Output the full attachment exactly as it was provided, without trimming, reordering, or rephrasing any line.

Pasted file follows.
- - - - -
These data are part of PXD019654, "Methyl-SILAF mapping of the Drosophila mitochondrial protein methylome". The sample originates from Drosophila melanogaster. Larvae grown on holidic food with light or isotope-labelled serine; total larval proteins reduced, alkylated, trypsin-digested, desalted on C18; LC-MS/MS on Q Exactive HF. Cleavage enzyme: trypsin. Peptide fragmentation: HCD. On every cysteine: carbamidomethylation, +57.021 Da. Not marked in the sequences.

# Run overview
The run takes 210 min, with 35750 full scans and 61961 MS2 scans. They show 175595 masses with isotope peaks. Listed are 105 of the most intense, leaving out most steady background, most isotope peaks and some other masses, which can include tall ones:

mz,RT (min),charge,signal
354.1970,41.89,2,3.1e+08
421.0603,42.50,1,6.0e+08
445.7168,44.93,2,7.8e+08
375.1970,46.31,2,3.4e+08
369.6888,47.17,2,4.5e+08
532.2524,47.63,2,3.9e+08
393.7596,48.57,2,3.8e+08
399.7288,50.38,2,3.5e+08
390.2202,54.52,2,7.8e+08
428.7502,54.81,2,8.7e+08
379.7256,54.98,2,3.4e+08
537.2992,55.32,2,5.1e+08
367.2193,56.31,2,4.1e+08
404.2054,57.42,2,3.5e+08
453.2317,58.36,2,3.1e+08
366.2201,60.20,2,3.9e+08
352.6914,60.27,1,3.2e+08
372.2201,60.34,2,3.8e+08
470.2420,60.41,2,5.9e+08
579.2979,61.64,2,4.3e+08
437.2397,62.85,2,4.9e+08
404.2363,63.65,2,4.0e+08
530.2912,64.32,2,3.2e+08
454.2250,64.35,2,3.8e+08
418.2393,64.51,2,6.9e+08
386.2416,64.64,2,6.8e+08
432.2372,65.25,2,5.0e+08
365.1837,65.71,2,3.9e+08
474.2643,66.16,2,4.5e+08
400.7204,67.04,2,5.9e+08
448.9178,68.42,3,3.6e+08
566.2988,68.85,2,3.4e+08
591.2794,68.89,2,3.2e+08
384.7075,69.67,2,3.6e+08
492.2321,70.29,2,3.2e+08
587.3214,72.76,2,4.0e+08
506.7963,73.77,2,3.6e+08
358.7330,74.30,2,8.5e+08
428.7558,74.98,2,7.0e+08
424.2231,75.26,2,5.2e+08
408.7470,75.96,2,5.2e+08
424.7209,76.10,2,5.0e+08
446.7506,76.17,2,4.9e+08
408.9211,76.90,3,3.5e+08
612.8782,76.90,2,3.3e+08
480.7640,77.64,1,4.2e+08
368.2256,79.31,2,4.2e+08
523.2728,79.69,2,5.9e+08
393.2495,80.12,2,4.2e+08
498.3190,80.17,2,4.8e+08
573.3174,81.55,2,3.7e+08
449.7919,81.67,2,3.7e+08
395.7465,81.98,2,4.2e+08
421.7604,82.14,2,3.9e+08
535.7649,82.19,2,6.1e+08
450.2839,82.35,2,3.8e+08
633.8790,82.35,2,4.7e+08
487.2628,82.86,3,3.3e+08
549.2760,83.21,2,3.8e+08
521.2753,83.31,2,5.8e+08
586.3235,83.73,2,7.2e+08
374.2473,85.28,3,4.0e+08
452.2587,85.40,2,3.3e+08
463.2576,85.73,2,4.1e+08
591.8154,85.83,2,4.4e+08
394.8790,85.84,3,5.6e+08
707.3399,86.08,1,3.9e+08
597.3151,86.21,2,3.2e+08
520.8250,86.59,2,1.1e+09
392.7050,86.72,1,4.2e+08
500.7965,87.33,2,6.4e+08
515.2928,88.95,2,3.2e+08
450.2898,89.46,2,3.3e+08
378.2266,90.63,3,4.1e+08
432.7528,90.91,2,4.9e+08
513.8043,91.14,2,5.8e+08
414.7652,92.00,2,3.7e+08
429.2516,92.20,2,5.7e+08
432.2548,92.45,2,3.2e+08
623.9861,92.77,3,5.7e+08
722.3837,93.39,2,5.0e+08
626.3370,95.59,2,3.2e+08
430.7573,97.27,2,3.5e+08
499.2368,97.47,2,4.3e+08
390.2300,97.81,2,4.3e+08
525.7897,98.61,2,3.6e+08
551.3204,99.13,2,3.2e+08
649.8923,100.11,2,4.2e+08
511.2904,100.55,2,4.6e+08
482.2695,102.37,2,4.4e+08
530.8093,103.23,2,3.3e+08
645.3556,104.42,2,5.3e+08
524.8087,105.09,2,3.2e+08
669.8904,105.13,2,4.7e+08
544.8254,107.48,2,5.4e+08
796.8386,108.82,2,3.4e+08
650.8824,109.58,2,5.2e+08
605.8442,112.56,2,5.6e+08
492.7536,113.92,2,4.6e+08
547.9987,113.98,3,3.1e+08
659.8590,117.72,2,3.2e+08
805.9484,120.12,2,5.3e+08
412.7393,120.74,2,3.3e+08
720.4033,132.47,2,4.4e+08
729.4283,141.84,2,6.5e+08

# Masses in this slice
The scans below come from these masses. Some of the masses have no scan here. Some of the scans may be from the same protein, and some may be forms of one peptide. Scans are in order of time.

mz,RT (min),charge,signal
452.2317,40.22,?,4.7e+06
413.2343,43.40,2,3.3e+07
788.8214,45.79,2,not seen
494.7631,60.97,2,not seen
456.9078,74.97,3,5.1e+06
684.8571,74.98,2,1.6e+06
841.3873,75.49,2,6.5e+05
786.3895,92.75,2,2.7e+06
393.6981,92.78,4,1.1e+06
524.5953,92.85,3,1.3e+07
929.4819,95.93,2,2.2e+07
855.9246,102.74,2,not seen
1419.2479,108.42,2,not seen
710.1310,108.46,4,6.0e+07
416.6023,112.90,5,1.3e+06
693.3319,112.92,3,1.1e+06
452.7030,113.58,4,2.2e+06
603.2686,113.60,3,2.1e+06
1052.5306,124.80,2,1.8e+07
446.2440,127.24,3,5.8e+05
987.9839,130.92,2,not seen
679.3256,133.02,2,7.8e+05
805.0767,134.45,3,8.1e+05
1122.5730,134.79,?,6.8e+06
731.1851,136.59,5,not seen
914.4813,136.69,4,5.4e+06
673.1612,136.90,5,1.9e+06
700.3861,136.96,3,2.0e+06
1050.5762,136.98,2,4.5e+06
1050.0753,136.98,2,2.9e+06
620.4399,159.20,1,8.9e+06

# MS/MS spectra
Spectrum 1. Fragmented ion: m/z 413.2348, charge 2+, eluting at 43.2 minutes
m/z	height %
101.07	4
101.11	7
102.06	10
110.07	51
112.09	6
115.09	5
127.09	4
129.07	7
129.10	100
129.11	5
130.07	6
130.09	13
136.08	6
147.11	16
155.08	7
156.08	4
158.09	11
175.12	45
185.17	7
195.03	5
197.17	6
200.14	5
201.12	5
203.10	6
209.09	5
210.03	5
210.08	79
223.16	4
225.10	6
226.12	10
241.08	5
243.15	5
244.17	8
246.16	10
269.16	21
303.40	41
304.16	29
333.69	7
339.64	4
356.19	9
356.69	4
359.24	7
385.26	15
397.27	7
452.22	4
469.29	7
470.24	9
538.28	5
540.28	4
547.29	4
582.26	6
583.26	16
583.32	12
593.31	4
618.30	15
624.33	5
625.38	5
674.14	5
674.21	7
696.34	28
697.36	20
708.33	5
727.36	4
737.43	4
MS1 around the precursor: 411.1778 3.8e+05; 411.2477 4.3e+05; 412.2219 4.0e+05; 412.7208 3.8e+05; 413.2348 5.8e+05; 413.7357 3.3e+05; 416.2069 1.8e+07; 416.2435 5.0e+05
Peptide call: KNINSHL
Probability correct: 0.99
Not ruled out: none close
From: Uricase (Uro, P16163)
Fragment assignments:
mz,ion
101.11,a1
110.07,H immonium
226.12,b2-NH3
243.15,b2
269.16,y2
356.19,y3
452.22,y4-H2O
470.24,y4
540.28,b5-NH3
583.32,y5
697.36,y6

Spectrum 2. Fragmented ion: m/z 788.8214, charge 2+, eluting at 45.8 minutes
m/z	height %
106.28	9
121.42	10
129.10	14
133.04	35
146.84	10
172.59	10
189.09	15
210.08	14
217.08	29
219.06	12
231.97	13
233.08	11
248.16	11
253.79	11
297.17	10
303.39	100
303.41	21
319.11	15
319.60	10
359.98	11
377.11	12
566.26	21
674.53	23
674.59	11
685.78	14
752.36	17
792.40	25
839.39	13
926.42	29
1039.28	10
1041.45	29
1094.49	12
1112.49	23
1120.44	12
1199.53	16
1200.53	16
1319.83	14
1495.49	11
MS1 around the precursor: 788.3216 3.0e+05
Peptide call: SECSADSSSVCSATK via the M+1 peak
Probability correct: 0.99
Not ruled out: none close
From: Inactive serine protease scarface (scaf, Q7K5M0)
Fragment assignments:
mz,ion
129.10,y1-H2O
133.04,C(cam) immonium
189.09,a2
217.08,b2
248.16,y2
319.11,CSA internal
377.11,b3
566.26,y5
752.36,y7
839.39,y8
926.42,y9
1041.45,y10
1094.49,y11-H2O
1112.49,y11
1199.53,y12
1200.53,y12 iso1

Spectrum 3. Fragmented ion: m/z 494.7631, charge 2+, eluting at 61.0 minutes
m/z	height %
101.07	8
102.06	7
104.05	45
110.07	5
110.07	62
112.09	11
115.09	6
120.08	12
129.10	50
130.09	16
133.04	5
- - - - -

These data are part of PXD019654, "Methyl-SILAF mapping of the Drosophila mitochondrial protein methylome". The sample originates from Drosophila melanogaster. Larvae grown on holidic food with light or isotope-labelled serine; total larval proteins reduced, alkylated, trypsin-digested, desalted on C18; LC-MS/MS on Q Exactive HF. Cleavage enzyme: trypsin. Peptide fragmentation: HCD. On every cysteine: carbamidomethylation, +57.021 Da. Not marked in the sequences.

# Run overview
The run takes 210 min, with 35750 full scans and 61961 MS2 scans. They show 175595 masses with isotope peaks. Listed are 105 of the most intense, leaving out most steady background, most isotope peaks and some other masses, which can include tall ones:

mz,RT (min),charge,signal
354.1970,41.89,2,3.1e+08
421.0603,42.50,1,6.0e+08
445.7168,44.93,2,7.8e+08
375.1970,46.31,2,3.4e+08
369.6888,47.17,2,4.5e+08
532.2524,47.63,2,3.9e+08
393.7596,48.57,2,3.8e+08
399.7288,50.38,2,3.5e+08
390.2202,54.52,2,7.8e+08
428.7502,54.81,2,8.7e+08
379.7256,54.98,2,3.4e+08
537.2992,55.32,2,5.1e+08
367.2193,56.31,2,4.1e+08
404.2054,57.42,2,3.5e+08
453.2317,58.36,2,3.1e+08
366.2201,60.20,2,3.9e+08
352.6914,60.27,1,3.2e+08
372.2201,60.34,2,3.8e+08
470.2420,60.41,2,5.9e+08
579.2979,61.64,2,4.3e+08
437.2397,62.85,2,4.9e+08
404.2363,63.65,2,4.0e+08
530.2912,64.32,2,3.2e+08
454.2250,64.35,2,3.8e+08
418.2393,64.51,2,6.9e+08
386.2416,64.64,2,6.8e+08
432.2372,65.25,2,5.0e+08
365.1837,65.71,2,3.9e+08
474.2643,66.16,2,4.5e+08
400.7204,67.04,2,5.9e+08
448.9178,68.42,3,3.6e+08
566.2988,68.85,2,3.4e+08
591.2794,68.89,2,3.2e+08
384.7075,69.67,2,3.6e+08
492.2321,70.29,2,3.2e+08
587.3214,72.76,2,4.0e+08
506.7963,73.77,2,3.6e+08
358.7330,74.30,2,8.5e+08
428.7558,74.98,2,7.0e+08
424.2231,75.26,2,5.2e+08
408.7470,75.96,2,5.2e+08
424.7209,76.10,2,5.0e+08
446.7506,76.17,2,4.9e+08
408.9211,76.90,3,3.5e+08
612.8782,76.90,2,3.3e+08
480.7640,77.64,1,4.2e+08
368.2256,79.31,2,4.2e+08
523.2728,79.69,2,5.9e+08
393.2495,80.12,2,4.2e+08
498.3190,80.17,2,4.8e+08
573.3174,81.55,2,3.7e+08
449.7919,81.67,2,3.7e+08
395.7465,81.98,2,4.2e+08
421.7604,82.14,2,3.9e+08
535.7649,82.19,2,6.1e+08
450.2839,82.35,2,3.8e+08
633.8790,82.35,2,4.7e+08
487.2628,82.86,3,3.3e+08
549.2760,83.21,2,3.8e+08
521.2753,83.31,2,5.8e+08
586.3235,83.73,2,7.2e+08
374.2473,85.28,3,4.0e+08
452.2587,85.40,2,3.3e+08
463.2576,85.73,2,4.1e+08
591.8154,85.83,2,4.4e+08
394.8790,85.84,3,5.6e+08
707.3399,86.08,1,3.9e+08
597.3151,86.21,2,3.2e+08
520.8250,86.59,2,1.1e+09
392.7050,86.72,1,4.2e+08
500.7965,87.33,2,6.4e+08
515.2928,88.95,2,3.2e+08
450.2898,89.46,2,3.3e+08
378.2266,90.63,3,4.1e+08
432.7528,90.91,2,4.9e+08
513.8043,91.14,2,5.8e+08
414.7652,92.00,2,3.7e+08
429.2516,92.20,2,5.7e+08
432.2548,92.45,2,3.2e+08
623.9861,92.77,3,5.7e+08
722.3837,93.39,2,5.0e+08
626.3370,95.59,2,3.2e+08
430.7573,97.27,2,3.5e+08
499.2368,97.47,2,4.3e+08
390.2300,97.81,2,4.3e+08
525.7897,98.61,2,3.6e+08
551.3204,99.13,2,3.2e+08
649.8923,100.11,2,4.2e+08
511.2904,100.55,2,4.6e+08
482.2695,102.37,2,4.4e+08
530.8093,103.23,2,3.3e+08
645.3556,104.42,2,5.3e+08
524.8087,105.09,2,3.2e+08
669.8904,105.13,2,4.7e+08
544.8254,107.48,2,5.4e+08
796.8386,108.82,2,3.4e+08
650.8824,109.58,2,5.2e+08
605.8442,112.56,2,5.6e+08
492.7536,113.92,2,4.6e+08
547.9987,113.98,3,3.1e+08
659.8590,117.72,2,3.2e+08
805.9484,120.12,2,5.3e+08
412.7393,120.74,2,3.3e+08
720.4033,132.47,2,4.4e+08
729.4283,141.84,2,6.5e+08

# Masses in this slice
The scans below come from these masses. Some of the masses have no scan here. Some of the scans may be from the same protein, and some may be forms of one peptide. Scans are in order of time.

mz,RT (min),charge,signal
452.2317,40.22,?,4.7e+06
413.2343,43.40,2,3.3e+07
788.8214,45.79,2,not seen
494.7631,60.97,2,not seen
456.9078,74.97,3,5.1e+06
684.8571,74.98,2,1.6e+06
841.3873,75.49,2,6.5e+05
786.3895,92.75,2,2.7e+06
393.6981,92.78,4,1.1e+06
524.5953,92.85,3,1.3e+07
929.4819,95.93,2,2.2e+07
855.9246,102.74,2,not seen
1419.2479,108.42,2,not seen
710.1310,108.46,4,6.0e+07
416.6023,112.90,5,1.3e+06
693.3319,112.92,3,1.1e+06
452.7030,113.58,4,2.2e+06
603.2686,113.60,3,2.1e+06
1052.5306,124.80,2,1.8e+07
446.2440,127.24,3,5.8e+05
987.9839,130.92,2,not seen
679.3256,133.02,2,7.8e+05
805.0767,134.45,3,8.1e+05
1122.5730,134.79,?,6.8e+06
731.1851,136.59,5,not seen
914.4813,136.69,4,5.4e+06
673.1612,136.90,5,1.9e+06
700.3861,136.96,3,2.0e+06
1050.5762,136.98,2,4.5e+06
1050.0753,136.98,2,2.9e+06
620.4399,159.20,1,8.9e+06

# MS/MS spectra
Spectrum 1. Fragmented ion: m/z 413.2348, charge 2+, eluting at 43.2 minutes
m/z	height %
101.07	4
101.11	7
102.06	10
110.07	51
112.09	6
115.09	5
127.09	4
129.07	7
129.10	100
129.11	5
130.07	6
130.09	13
136.08	6
147.11	16
155.08	7
156.08	4
158.09	11
175.12	45
185.17	7
195.03	5
197.17	6
200.14	5
201.12	5
203.10	6
209.09	5
210.03	5
210.08	79
223.16	4
225.10	6
226.12	10
241.08	5
243.15	5
244.17	8
246.16	10
269.16	21
303.40	41
304.16	29
333.69	7
339.64	4
356.19	9
356.69	4
359.24	7
385.26	15
397.27	7
452.22	4
469.29	7
470.24	9
538.28	5
540.28	4
547.29	4
582.26	6
583.26	16
583.32	12
593.31	4
618.30	15
624.33	5
625.38	5
674.14	5
674.21	7
696.34	28
697.36	20
708.33	5
727.36	4
737.43	4
MS1 around the precursor: 411.1778 3.8e+05; 411.2477 4.3e+05; 412.2219 4.0e+05; 412.7208 3.8e+05; 413.2348 5.8e+05; 413.7357 3.3e+05; 416.2069 1.8e+07; 416.2435 5.0e+05
Peptide call: KNINSHL
Probability correct: 0.99
Not ruled out: none close
From: Uricase (Uro, P16163)
Fragment assignments:
mz,ion
101.11,a1
110.07,H immonium
226.12,b2-NH3
243.15,b2
269.16,y2
356.19,y3
452.22,y4-H2O
470.24,y4
540.28,b5-NH3
583.32,y5
697.36,y6

Spectrum 2. Fragmented ion: m/z 788.8214, charge 2+, eluting at 45.8 minutes
m/z	height %
106.28	9
121.42	10
129.10	14
133.04	35
146.84	10
172.59	10
189.09	15
210.08	14
217.08	29
219.06	12
231.97	13
233.08	11
248.16	11
253.79	11
297.17	10
303.39	100
303.41	21
319.11	15
319.60	10
359.98	11
377.11	12
566.26	21
674.53	23
674.59	11
685.78	14
752.36	17
792.40	25
839.39	13
926.42	29
1039.28	10
1041.45	29
1094.49	12
1112.49	23
1120.44	12
1199.53	16
1200.53	16
1319.83	14
1495.49	11
MS1 around the precursor: 788.3216 3.0e+05
Peptide call: SECSADSSSVCSATK via the M+1 peak
Probability correct: 0.99
Not ruled out: none close
From: Inactive serine protease scarface (scaf, Q7K5M0)
Fragment assignments:
mz,ion
129.10,y1-H2O
133.04,C(cam) immonium
189.09,a2
217.08,b2
248.16,y2
319.11,CSA internal
377.11,b3
566.26,y5
752.36,y7
839.39,y8
926.42,y9
1041.45,y10
1094.49,y11-H2O
1112.49,y11
1199.53,y12
1200.53,y12 iso1

Spectrum 3. Fragmented ion: m/z 494.7631, charge 2+, eluting at 61.0 minutes
m/z	height %
101.07	8
102.06	7
104.05	45
110.07	5
110.07	62
112.09	11
115.09	6
120.08	12
129.10	50
130.09	16
133.04	5